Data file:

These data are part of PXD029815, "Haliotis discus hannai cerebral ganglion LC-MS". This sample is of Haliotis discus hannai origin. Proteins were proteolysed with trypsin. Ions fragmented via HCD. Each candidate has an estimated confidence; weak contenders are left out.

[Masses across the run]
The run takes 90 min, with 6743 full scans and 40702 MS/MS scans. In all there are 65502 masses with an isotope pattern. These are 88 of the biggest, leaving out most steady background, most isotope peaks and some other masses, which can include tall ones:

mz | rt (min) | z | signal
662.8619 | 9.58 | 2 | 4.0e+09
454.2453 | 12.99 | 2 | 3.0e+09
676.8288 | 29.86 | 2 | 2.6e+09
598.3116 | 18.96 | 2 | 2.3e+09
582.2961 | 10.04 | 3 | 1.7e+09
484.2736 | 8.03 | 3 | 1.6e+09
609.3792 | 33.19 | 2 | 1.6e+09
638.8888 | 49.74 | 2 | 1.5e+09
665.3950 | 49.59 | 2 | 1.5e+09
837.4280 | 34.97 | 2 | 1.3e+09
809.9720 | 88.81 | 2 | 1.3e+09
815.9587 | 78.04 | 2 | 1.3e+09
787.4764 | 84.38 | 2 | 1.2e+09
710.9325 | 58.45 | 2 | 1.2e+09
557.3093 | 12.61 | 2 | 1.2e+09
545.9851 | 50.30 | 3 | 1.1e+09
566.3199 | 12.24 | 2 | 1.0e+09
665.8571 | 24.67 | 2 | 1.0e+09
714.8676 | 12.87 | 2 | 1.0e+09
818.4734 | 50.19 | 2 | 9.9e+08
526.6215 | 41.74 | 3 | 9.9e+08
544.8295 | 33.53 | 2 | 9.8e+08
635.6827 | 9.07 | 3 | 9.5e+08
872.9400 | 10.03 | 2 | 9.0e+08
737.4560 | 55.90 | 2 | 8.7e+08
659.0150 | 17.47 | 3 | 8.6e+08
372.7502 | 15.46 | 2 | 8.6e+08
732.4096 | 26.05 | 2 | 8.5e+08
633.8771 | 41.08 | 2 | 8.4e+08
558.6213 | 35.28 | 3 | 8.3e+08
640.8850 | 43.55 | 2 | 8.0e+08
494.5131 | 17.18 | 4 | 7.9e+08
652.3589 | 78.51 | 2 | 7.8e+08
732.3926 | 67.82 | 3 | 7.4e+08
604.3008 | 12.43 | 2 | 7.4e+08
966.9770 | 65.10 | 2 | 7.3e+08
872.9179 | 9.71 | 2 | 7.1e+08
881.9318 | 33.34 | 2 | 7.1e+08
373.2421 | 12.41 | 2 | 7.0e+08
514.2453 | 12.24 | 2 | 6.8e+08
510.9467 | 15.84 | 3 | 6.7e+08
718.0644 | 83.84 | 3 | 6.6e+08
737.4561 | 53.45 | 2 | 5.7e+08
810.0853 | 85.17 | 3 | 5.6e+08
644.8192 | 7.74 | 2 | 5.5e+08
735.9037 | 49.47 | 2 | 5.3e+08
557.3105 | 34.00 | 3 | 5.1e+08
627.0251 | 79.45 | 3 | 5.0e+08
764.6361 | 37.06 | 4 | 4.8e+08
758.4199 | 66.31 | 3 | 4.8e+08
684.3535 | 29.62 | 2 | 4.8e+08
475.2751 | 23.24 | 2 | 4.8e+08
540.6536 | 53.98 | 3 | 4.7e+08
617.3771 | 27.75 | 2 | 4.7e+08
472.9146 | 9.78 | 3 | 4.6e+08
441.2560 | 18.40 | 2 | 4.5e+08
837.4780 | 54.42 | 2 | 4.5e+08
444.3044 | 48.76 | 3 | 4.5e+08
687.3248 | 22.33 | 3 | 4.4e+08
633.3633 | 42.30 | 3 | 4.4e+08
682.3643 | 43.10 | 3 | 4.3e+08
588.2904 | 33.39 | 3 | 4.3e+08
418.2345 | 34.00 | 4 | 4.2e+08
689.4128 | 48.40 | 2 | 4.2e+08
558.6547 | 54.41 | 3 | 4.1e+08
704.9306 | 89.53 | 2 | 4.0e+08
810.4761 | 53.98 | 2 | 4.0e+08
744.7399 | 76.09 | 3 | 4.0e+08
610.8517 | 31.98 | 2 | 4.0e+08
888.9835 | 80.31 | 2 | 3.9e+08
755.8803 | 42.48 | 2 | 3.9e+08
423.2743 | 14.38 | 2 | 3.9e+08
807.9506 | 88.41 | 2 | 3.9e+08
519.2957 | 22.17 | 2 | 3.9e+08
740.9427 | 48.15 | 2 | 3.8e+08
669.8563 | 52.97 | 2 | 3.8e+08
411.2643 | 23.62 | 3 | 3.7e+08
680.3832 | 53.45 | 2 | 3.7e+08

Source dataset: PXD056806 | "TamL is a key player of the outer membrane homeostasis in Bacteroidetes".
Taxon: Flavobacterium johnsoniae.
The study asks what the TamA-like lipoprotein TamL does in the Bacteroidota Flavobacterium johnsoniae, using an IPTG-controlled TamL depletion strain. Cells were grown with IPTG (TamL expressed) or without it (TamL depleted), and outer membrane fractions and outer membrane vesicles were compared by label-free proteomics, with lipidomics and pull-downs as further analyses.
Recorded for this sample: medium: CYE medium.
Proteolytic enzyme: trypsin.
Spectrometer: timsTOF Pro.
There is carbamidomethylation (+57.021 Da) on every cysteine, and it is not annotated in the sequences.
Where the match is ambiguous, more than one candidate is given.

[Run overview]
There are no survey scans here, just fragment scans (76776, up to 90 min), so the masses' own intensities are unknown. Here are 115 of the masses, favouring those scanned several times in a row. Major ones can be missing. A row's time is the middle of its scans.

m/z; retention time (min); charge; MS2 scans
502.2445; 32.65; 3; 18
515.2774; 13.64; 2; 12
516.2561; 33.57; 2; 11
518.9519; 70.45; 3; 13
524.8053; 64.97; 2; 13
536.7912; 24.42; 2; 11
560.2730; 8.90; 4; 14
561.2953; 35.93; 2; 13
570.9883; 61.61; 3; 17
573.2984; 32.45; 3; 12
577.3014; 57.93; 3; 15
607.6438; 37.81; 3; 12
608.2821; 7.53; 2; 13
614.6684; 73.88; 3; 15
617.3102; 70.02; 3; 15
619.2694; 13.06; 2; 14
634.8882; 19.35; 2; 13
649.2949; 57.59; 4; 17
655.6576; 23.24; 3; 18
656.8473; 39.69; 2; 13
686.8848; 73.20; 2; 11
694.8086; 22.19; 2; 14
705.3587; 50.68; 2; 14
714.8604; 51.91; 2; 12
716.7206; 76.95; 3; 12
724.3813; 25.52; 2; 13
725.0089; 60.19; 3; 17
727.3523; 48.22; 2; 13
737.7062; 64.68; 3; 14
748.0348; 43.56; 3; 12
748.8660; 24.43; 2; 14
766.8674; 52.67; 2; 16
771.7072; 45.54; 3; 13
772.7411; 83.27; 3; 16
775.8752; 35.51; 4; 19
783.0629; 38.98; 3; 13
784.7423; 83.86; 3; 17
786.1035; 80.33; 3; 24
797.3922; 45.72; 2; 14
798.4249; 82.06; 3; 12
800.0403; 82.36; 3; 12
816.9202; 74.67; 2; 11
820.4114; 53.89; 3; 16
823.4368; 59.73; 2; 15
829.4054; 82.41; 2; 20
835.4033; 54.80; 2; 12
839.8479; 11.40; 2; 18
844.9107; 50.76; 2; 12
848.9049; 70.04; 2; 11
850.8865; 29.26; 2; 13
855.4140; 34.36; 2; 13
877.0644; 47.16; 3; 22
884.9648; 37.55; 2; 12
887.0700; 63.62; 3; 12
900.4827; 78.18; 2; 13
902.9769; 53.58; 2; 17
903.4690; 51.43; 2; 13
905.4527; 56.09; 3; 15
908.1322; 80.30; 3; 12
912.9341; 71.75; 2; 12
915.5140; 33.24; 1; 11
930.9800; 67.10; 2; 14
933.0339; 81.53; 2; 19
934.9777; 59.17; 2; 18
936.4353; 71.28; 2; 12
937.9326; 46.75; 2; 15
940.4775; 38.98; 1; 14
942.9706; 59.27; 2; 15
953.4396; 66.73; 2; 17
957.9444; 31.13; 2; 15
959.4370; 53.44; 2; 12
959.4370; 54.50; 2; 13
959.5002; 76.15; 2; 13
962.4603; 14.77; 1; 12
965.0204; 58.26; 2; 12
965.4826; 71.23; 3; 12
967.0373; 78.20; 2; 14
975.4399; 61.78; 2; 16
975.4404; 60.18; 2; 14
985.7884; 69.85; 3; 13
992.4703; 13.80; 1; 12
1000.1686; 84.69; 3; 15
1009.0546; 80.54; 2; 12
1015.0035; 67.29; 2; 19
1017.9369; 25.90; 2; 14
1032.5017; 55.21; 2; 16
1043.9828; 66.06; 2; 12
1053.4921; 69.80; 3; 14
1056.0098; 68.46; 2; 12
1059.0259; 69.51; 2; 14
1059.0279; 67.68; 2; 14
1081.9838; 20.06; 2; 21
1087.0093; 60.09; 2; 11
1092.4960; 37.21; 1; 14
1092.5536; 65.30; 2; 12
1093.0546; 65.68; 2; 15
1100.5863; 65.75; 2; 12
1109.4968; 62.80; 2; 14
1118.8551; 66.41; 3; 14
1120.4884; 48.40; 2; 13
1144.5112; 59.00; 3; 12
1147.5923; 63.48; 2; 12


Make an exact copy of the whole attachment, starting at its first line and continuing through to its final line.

These data are part of PXD029815, "Haliotis discus hannai cerebral ganglion LC-MS". This sample is of Haliotis discus hannai origin. Proteins were proteolysed with trypsin. Ions fragmented via HCD. Each candidate has an estimated confidence; weak contenders are left out.

[Masses across the run]
The run takes 90 min, with 6743 full scans and 40702 MS/MS scans. In all there are 65502 masses with an isotope pattern. These are 88 of the biggest, leaving out most steady background, most isotope peaks and some other masses, which can include tall ones:

mz | rt (min) | z | signal
662.8619 | 9.58 | 2 | 4.0e+09
454.2453 | 12.99 | 2 | 3.0e+09
676.8288 | 29.86 | 2 | 2.6e+09
598.3116 | 18.96 | 2 | 2.3e+09
582.2961 | 10.04 | 3 | 1.7e+09
484.2736 | 8.03 | 3 | 1.6e+09
609.3792 | 33.19 | 2 | 1.6e+09
638.8888 | 49.74 | 2 | 1.5e+09
665.3950 | 49.59 | 2 | 1.5e+09
837.4280 | 34.97 | 2 | 1.3e+09
809.9720 | 88.81 | 2 | 1.3e+09
815.9587 | 78.04 | 2 | 1.3e+09
787.4764 | 84.38 | 2 | 1.2e+09
710.9325 | 58.45 | 2 | 1.2e+09
557.3093 | 12.61 | 2 | 1.2e+09
545.9851 | 50.30 | 3 | 1.1e+09
566.3199 | 12.24 | 2 | 1.0e+09
665.8571 | 24.67 | 2 | 1.0e+09
714.8676 | 12.87 | 2 | 1.0e+09
818.4734 | 50.19 | 2 | 9.9e+08
526.6215 | 41.74 | 3 | 9.9e+08
544.8295 | 33.53 | 2 | 9.8e+08
635.6827 | 9.07 | 3 | 9.5e+08
872.9400 | 10.03 | 2 | 9.0e+08
737.4560 | 55.90 | 2 | 8.7e+08
659.0150 | 17.47 | 3 | 8.6e+08
372.7502 | 15.46 | 2 | 8.6e+08
732.4096 | 26.05 | 2 | 8.5e+08
633.8771 | 41.08 | 2 | 8.4e+08
558.6213 | 35.28 | 3 | 8.3e+08
640.8850 | 43.55 | 2 | 8.0e+08
494.5131 | 17.18 | 4 | 7.9e+08
652.3589 | 78.51 | 2 | 7.8e+08
732.3926 | 67.82 | 3 | 7.4e+08
604.3008 | 12.43 | 2 | 7.4e+08
966.9770 | 65.10 | 2 | 7.3e+08
872.9179 | 9.71 | 2 | 7.1e+08
881.9318 | 33.34 | 2 | 7.1e+08
373.2421 | 12.41 | 2 | 7.0e+08
514.2453 | 12.24 | 2 | 6.8e+08
510.9467 | 15.84 | 3 | 6.7e+08
718.0644 | 83.84 | 3 | 6.6e+08
737.4561 | 53.45 | 2 | 5.7e+08
810.0853 | 85.17 | 3 | 5.6e+08
644.8192 | 7.74 | 2 | 5.5e+08
735.9037 | 49.47 | 2 | 5.3e+08
557.3105 | 34.00 | 3 | 5.1e+08
627.0251 | 79.45 | 3 | 5.0e+08
764.6361 | 37.06 | 4 | 4.8e+08
758.4199 | 66.31 | 3 | 4.8e+08
684.3535 | 29.62 | 2 | 4.8e+08
475.2751 | 23.24 | 2 | 4.8e+08
540.6536 | 53.98 | 3 | 4.7e+08
617.3771 | 27.75 | 2 | 4.7e+08
472.9146 | 9.78 | 3 | 4.6e+08
441.2560 | 18.40 | 2 | 4.5e+08
837.4780 | 54.42 | 2 | 4.5e+08
444.3044 | 48.76 | 3 | 4.5e+08
687.3248 | 22.33 | 3 | 4.4e+08
633.3633 | 42.30 | 3 | 4.4e+08
682.3643 | 43.10 | 3 | 4.3e+08
588.2904 | 33.39 | 3 | 4.3e+08
418.2345 | 34.00 | 4 | 4.2e+08
689.4128 | 48.40 | 2 | 4.2e+08
558.6547 | 54.41 | 3 | 4.1e+08
704.9306 | 89.53 | 2 | 4.0e+08
810.4761 | 53.98 | 2 | 4.0e+08
744.7399 | 76.09 | 3 | 4.0e+08
610.8517 | 31.98 | 2 | 4.0e+08
888.9835 | 80.31 | 2 | 3.9e+08
755.8803 | 42.48 | 2 | 3.9e+08
423.2743 | 14.38 | 2 | 3.9e+08
807.9506 | 88.41 | 2 | 3.9e+08
519.2957 | 22.17 | 2 | 3.9e+08
740.9427 | 48.15 | 2 | 3.8e+08
669.8563 | 52.97 | 2 | 3.8e+08
411.2643 | 23.62 | 3 | 3.7e+08
680.3832 | 53.45 | 2 | 3.7e+08

Source dataset: PXD056806 | "TamL is a key player of the outer membrane homeostasis in Bacteroidetes".
Taxon: Flavobacterium johnsoniae.
The study asks what the TamA-like lipoprotein TamL does in the Bacteroidota Flavobacterium johnsoniae, using an IPTG-controlled TamL depletion strain. Cells were grown with IPTG (TamL expressed) or without it (TamL depleted), and outer membrane fractions and outer membrane vesicles were compared by label-free proteomics, with lipidomics and pull-downs as further analyses.
Recorded for this sample: medium: CYE medium.
Proteolytic enzyme: trypsin.
Spectrometer: timsTOF Pro.
There is carbamidomethylation (+57.021 Da) on every cysteine, and it is not annotated in the sequences.
Where the match is ambiguous, more than one candidate is given.

[Run overview]
There are no survey scans here, just fragment scans (76776, up to 90 min), so the masses' own intensities are unknown. Here are 115 of the masses, favouring those scanned several times in a row. Major ones can be missing. A row's time is the middle of its scans.

m/z; retention time (min); charge; MS2 scans
502.2445; 32.65; 3; 18
515.2774; 13.64; 2; 12
516.2561; 33.57; 2; 11
518.9519; 70.45; 3; 13
524.8053; 64.97; 2; 13
536.7912; 24.42; 2; 11
560.2730; 8.90; 4; 14
561.2953; 35.93; 2; 13
570.9883; 61.61; 3; 17
573.2984; 32.45; 3; 12
577.3014; 57.93; 3; 15
607.6438; 37.81; 3; 12
608.2821; 7.53; 2; 13
614.6684; 73.88; 3; 15
617.3102; 70.02; 3; 15
619.2694; 13.06; 2; 14
634.8882; 19.35; 2; 13
649.2949; 57.59; 4; 17
655.6576; 23.24; 3; 18
656.8473; 39.69; 2; 13
686.8848; 73.20; 2; 11
694.8086; 22.19; 2; 14
705.3587; 50.68; 2; 14
714.8604; 51.91; 2; 12
716.7206; 76.95; 3; 12
724.3813; 25.52; 2; 13
725.0089; 60.19; 3; 17
727.3523; 48.22; 2; 13
737.7062; 64.68; 3; 14
748.0348; 43.56; 3; 12
748.8660; 24.43; 2; 14
766.8674; 52.67; 2; 16
771.7072; 45.54; 3; 13
772.7411; 83.27; 3; 16
775.8752; 35.51; 4; 19
783.0629; 38.98; 3; 13
784.7423; 83.86; 3; 17
786.1035; 80.33; 3; 24
797.3922; 45.72; 2; 14
798.4249; 82.06; 3; 12
800.0403; 82.36; 3; 12
816.9202; 74.67; 2; 11
820.4114; 53.89; 3; 16
823.4368; 59.73; 2; 15
829.4054; 82.41; 2; 20
835.4033; 54.80; 2; 12
839.8479; 11.40; 2; 18
844.9107; 50.76; 2; 12
848.9049; 70.04; 2; 11
850.8865; 29.26; 2; 13
855.4140; 34.36; 2; 13
877.0644; 47.16; 3; 22
884.9648; 37.55; 2; 12
887.0700; 63.62; 3; 12
900.4827; 78.18; 2; 13
902.9769; 53.58; 2; 17
903.4690; 51.43; 2; 13
905.4527; 56.09; 3; 15
908.1322; 80.30; 3; 12
912.9341; 71.75; 2; 12
915.5140; 33.24; 1; 11
930.9800; 67.10; 2; 14
933.0339; 81.53; 2; 19
934.9777; 59.17; 2; 18
936.4353; 71.28; 2; 12
937.9326; 46.75; 2; 15
940.4775; 38.98; 1; 14
942.9706; 59.27; 2; 15
953.4396; 66.73; 2; 17
957.9444; 31.13; 2; 15
959.4370; 53.44; 2; 12
959.4370; 54.50; 2; 13
959.5002; 76.15; 2; 13
962.4603; 14.77; 1; 12
965.0204; 58.26; 2; 12
965.4826; 71.23; 3; 12
967.0373; 78.20; 2; 14
975.4399; 61.78; 2; 16
975.4404; 60.18; 2; 14
985.7884; 69.85; 3; 13
992.4703; 13.80; 1; 12
1000.1686; 84.69; 3; 15
1009.0546; 80.54; 2; 12
1015.0035; 67.29; 2; 19
1017.9369; 25.90; 2; 14
1032.5017; 55.21; 2; 16
1043.9828; 66.06; 2; 12
1053.4921; 69.80; 3; 14
1056.0098; 68.46; 2; 12
1059.0259; 69.51; 2; 14
1059.0279; 67.68; 2; 14
1081.9838; 20.06; 2; 21
1087.0093; 60.09; 2; 11
1092.4960; 37.21; 1; 14
1092.5536; 65.30; 2; 12
1093.0546; 65.68; 2; 15
1100.5863; 65.75; 2; 12
1109.4968; 62.80; 2; 14
1118.8551; 66.41; 3; 14
1120.4884; 48.40; 2; 13
1144.5112; 59.00; 3; 12
1147.5923; 63.48; 2; 12